Reflections on breastfeeding.
These days more and more women are choosing to breastfeed, sometimes under pressure to do the right thing, but often for the pleasure and benefits that it provides. The vast majority of women born during the baby boom generation were not breastfed. This generation of women, including me, didn’t have the personal cellular memory for this experience which would have helped in choosing this for our children. Although we grew up fine despite this, the social consequences of this are shown in high divorce rates, single parent families, child abuse, sexual deviance, the increasing incidence of racism, and disconnection. This same generation was the one to re-embrace breastfeeding again, and I successfully breastfed four children, and the last two were breastfed for two years each. The conditions mentioned reflect a society which has become alienated and isolated in its ability to express love and intimacy. The seeds of intimacy are sown during skin to skin contact, which has recently become the buzz words in maternity wards advocating for this contact right after birth. This body contact is our introduction to physical closeness which develops into a strong ability to have close relationships later in life. This language of the skin translates into increased abilities to communicate with others, personally and intimately. I have always believed that if all women breastfed and allowed themselves to relax into this experience of nurturing, our children as a society could then reverse the trends that we see all too often in the headlines. I know it cannot solve all the problems in society.
Once the seeds of intimacy are sown it is important to tend to these fragile plants as they grow into a stronger connectedness with others. Intimacy is a growing edge for most people, and with a qualified experience of it people aren’t comfortable being intimate with others. It is hard to share the deepest parts of ourselves with others and it can feel much easier just to stay inside and not reach out. All the stimulation that is provided through toys and equipment, along with programs for babies, do not offer the kind of essential touching stimulation that babies receive through breastfeeding. The rest is compensation. The social trend that changed the family structure from an extended family, when Grandma and other relatives were around, to the nuclear family, with reduced ties to other people, can have isolating effects on new mothers. Some women also find it difficult to be with their mothers in a nonthreatening and life-supporting way because they lack the intimate connection that allows them to be vulnerable with their mothers. I was one of them. My mother was a product of her generation where there was a general state of inhibition that impeded that generation’s emotional development. Even when Grandma was available to help out, some of us would not avail ourselves of this option for various reasons.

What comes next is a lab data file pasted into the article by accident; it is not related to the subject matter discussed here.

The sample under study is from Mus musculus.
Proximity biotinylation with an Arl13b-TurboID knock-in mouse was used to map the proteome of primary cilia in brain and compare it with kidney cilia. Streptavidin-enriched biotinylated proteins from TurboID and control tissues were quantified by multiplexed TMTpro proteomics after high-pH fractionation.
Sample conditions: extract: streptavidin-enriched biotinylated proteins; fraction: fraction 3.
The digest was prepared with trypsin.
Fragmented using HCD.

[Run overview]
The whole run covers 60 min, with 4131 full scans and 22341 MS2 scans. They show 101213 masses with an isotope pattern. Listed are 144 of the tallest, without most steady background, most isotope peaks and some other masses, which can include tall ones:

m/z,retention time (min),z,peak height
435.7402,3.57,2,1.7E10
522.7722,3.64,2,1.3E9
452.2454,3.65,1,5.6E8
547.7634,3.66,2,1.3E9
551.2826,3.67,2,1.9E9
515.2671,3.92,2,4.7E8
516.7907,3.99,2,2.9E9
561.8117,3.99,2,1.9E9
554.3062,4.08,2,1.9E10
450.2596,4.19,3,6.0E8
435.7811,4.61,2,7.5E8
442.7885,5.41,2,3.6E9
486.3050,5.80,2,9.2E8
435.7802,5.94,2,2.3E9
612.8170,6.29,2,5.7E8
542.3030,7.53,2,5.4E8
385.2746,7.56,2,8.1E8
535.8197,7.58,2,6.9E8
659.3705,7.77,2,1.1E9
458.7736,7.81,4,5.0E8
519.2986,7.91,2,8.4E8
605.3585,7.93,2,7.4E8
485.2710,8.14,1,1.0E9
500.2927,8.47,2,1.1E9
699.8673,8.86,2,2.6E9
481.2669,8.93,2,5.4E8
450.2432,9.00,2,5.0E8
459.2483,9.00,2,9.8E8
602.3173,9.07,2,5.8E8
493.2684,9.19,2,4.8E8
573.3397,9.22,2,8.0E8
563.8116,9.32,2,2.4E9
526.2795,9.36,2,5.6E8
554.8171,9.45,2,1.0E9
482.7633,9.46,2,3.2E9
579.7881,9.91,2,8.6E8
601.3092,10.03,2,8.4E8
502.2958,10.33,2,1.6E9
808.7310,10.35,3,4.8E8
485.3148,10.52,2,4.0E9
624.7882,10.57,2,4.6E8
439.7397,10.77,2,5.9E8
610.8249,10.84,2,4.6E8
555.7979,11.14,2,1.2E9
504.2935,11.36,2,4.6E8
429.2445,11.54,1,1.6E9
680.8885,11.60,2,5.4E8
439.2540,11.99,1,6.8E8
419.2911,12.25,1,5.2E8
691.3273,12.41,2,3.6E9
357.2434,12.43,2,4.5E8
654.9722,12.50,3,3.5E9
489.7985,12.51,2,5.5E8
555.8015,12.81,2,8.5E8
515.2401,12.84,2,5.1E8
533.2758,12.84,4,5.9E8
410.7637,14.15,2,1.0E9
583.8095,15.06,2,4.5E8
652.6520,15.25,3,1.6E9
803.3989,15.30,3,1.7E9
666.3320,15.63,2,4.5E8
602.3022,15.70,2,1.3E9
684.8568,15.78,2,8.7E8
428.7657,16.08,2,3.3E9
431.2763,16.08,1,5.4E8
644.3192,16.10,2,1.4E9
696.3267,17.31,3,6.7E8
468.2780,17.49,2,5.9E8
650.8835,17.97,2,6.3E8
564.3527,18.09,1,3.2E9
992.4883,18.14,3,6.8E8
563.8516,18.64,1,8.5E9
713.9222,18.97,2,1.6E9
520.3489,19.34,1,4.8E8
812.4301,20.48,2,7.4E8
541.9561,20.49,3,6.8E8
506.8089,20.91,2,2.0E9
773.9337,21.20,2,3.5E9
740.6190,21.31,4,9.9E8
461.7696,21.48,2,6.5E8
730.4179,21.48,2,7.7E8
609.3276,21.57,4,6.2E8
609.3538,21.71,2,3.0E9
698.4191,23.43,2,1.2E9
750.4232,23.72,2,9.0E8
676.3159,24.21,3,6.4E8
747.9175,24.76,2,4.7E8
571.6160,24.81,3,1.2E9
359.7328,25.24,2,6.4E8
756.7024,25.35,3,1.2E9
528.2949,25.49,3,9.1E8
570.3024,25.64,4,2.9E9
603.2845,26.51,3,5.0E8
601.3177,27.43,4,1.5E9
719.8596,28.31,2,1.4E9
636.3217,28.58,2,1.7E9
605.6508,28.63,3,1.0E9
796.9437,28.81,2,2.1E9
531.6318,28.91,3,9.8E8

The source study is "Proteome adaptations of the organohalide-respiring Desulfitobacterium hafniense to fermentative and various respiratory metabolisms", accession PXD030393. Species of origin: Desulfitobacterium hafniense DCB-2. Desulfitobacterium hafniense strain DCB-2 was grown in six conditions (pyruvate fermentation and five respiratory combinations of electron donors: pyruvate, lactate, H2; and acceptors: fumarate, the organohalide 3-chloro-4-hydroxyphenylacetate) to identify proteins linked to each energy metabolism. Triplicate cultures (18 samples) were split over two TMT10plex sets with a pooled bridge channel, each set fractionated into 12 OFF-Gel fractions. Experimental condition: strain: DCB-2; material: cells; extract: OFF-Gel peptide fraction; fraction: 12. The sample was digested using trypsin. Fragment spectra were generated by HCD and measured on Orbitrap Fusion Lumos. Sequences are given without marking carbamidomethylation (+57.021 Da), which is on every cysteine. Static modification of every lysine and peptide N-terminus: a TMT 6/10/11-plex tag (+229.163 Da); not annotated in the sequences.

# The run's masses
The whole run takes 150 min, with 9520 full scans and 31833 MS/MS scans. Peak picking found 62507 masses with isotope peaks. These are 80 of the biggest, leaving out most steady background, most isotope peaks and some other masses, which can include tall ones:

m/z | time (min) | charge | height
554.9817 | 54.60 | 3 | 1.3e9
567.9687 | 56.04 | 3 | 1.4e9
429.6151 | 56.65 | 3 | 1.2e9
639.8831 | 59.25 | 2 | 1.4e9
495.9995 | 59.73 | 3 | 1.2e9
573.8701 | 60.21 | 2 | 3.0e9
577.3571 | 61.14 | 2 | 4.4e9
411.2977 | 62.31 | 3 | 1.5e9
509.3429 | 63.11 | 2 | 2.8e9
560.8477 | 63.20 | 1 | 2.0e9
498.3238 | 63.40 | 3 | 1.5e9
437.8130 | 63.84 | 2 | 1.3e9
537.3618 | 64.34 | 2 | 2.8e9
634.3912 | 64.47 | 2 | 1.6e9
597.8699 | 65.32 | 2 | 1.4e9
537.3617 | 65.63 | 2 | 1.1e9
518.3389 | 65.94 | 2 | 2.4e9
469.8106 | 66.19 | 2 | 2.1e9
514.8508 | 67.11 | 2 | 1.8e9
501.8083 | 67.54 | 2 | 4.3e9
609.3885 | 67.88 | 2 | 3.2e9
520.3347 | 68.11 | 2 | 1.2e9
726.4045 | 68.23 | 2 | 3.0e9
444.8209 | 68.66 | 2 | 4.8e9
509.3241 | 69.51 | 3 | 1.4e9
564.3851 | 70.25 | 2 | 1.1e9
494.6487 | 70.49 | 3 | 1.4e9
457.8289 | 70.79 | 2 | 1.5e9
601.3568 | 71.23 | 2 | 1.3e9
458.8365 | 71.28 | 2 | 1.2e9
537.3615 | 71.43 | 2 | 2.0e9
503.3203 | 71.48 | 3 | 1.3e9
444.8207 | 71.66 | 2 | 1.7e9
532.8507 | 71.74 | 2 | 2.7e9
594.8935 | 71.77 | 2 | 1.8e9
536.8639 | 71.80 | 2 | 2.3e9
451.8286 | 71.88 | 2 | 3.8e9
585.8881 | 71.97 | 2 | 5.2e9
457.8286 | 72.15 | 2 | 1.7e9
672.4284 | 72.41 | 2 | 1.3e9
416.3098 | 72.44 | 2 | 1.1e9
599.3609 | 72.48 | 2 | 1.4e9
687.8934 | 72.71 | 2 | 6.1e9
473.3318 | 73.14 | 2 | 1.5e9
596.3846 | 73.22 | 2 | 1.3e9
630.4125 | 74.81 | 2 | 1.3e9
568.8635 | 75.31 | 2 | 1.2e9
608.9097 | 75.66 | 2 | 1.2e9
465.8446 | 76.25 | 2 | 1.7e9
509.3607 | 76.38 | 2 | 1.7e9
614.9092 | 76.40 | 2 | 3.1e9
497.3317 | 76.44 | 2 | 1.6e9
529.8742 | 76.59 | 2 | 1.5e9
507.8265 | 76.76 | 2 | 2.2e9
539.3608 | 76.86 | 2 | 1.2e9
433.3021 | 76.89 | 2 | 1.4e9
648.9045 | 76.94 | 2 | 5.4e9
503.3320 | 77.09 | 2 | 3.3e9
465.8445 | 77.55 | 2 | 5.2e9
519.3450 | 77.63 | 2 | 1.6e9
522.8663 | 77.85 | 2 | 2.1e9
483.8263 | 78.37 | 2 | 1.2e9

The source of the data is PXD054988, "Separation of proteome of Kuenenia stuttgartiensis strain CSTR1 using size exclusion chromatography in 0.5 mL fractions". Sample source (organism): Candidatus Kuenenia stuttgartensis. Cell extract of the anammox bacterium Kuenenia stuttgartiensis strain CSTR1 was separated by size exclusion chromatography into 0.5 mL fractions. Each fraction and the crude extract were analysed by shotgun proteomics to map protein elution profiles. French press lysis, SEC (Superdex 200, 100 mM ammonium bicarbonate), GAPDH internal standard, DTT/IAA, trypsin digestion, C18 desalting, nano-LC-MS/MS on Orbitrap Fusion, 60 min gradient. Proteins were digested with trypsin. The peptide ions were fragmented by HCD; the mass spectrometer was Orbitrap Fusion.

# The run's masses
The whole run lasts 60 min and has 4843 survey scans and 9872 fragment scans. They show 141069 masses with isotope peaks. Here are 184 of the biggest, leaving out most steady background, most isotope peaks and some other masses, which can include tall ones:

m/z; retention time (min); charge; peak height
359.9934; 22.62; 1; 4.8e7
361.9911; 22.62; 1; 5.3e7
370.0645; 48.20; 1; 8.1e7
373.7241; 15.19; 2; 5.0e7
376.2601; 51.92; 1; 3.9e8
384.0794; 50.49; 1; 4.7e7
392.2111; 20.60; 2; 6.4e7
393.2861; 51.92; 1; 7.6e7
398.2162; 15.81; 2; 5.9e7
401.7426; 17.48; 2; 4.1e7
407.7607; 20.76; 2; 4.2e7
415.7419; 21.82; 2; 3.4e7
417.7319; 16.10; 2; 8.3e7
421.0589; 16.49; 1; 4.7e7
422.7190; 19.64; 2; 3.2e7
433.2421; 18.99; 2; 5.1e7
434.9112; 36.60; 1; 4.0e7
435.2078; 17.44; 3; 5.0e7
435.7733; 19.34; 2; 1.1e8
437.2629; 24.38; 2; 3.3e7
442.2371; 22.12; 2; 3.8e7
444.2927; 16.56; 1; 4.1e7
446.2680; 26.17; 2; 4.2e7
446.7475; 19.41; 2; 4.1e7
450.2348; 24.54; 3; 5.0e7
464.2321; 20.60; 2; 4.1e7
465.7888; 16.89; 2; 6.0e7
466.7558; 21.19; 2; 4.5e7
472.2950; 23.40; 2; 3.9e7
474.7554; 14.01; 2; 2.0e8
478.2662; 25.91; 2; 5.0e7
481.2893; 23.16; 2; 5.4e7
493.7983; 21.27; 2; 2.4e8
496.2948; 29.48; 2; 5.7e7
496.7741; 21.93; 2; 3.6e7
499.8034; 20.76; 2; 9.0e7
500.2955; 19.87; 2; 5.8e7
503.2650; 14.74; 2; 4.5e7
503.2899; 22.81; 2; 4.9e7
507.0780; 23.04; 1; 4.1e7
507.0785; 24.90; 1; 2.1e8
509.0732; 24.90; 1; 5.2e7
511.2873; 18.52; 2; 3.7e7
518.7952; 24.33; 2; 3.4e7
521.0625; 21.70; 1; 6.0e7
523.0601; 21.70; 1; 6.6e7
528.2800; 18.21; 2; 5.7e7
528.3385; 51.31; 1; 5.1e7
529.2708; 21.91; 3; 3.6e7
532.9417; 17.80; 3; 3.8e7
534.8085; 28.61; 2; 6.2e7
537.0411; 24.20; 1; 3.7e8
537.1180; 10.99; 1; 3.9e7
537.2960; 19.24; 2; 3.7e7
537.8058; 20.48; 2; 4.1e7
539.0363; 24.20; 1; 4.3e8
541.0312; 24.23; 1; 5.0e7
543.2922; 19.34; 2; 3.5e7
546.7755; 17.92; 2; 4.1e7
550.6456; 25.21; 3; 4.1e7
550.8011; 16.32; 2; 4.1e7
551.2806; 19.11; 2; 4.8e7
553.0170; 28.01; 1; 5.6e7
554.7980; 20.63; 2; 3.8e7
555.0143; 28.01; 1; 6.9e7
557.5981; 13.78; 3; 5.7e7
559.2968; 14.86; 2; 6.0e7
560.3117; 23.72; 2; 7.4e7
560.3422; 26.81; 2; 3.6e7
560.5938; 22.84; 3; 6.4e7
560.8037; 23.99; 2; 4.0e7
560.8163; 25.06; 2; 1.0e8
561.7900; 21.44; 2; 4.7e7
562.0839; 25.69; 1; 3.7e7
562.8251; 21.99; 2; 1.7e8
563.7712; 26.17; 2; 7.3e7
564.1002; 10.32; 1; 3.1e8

Nurturing the seeds
To know nurturing as a close physical experience of touch is to truly fulfill the essence of mothering. You don’t have to become an ‘attachment parent’ to be physically close to your baby. I believe too many mothers today are approaching the process of mothering with a black or white attitude. It is not an either/or experience, it’s a both/and one. You need to feel free to pick and choose the bits that resonate with you. Mothering can provide new opportunities to learn the lessons of service to others, which is also a planetary issue. Nurturing the mother allows the partner to access some of the feminine qualities within, as we are all a composite of both masculine and feminine characteristics. Because society emphasizes an oversized masculinity in men, this inhibits his expression of sensitivity. Although some fathers feel left out by breastfeeding, they could instead appreciate the opportunity that nursing gives the mother to be more receptive, both as a mother and a lover. This makes the circle of unity more complete.
The next generation of peacemakers
Children who experience skin to skin contact in an accepting and natural atmosphere grow up more comfortable with their bodies, more comfortable with others and more curious about the natural workings of their bodies. This begins to reverse the ignorance that generations of people have grown up with. These children will be raised to be more naturally cooperative and concerned for others and to have a more whole and healthy perception of themselves. They bring a whole person into relationship with others, rather than expecting others to fill in the spaces that are undeveloped to make them more whole. Intimacy, or the sharing of oneself with others in a profound personal sense, is a deeper, more satisfying experience when both individuals move into it as whole human beings. The choice to breastfeed has many long range benefits which enrich individuals and serve the betterment of humanity, even if you are planning to go back to work. The nursing couple is a mutually beneficial relationship. Both mother and baby benefit by the experience on the physical, emotional and relational levels, and this interdependence is undeniable. I suspect this has something to do with why some fathers feel left out. There are many ways that a father/partner can engage intimately with the baby that enhance the connection between them, including baby wearing, bath time, and heart-to-heart napping. In our household, my children’s father was the bath master! It takes the closeness of breastfeeding and expands it to include both parents. Those seeds become beanstalks when this happens!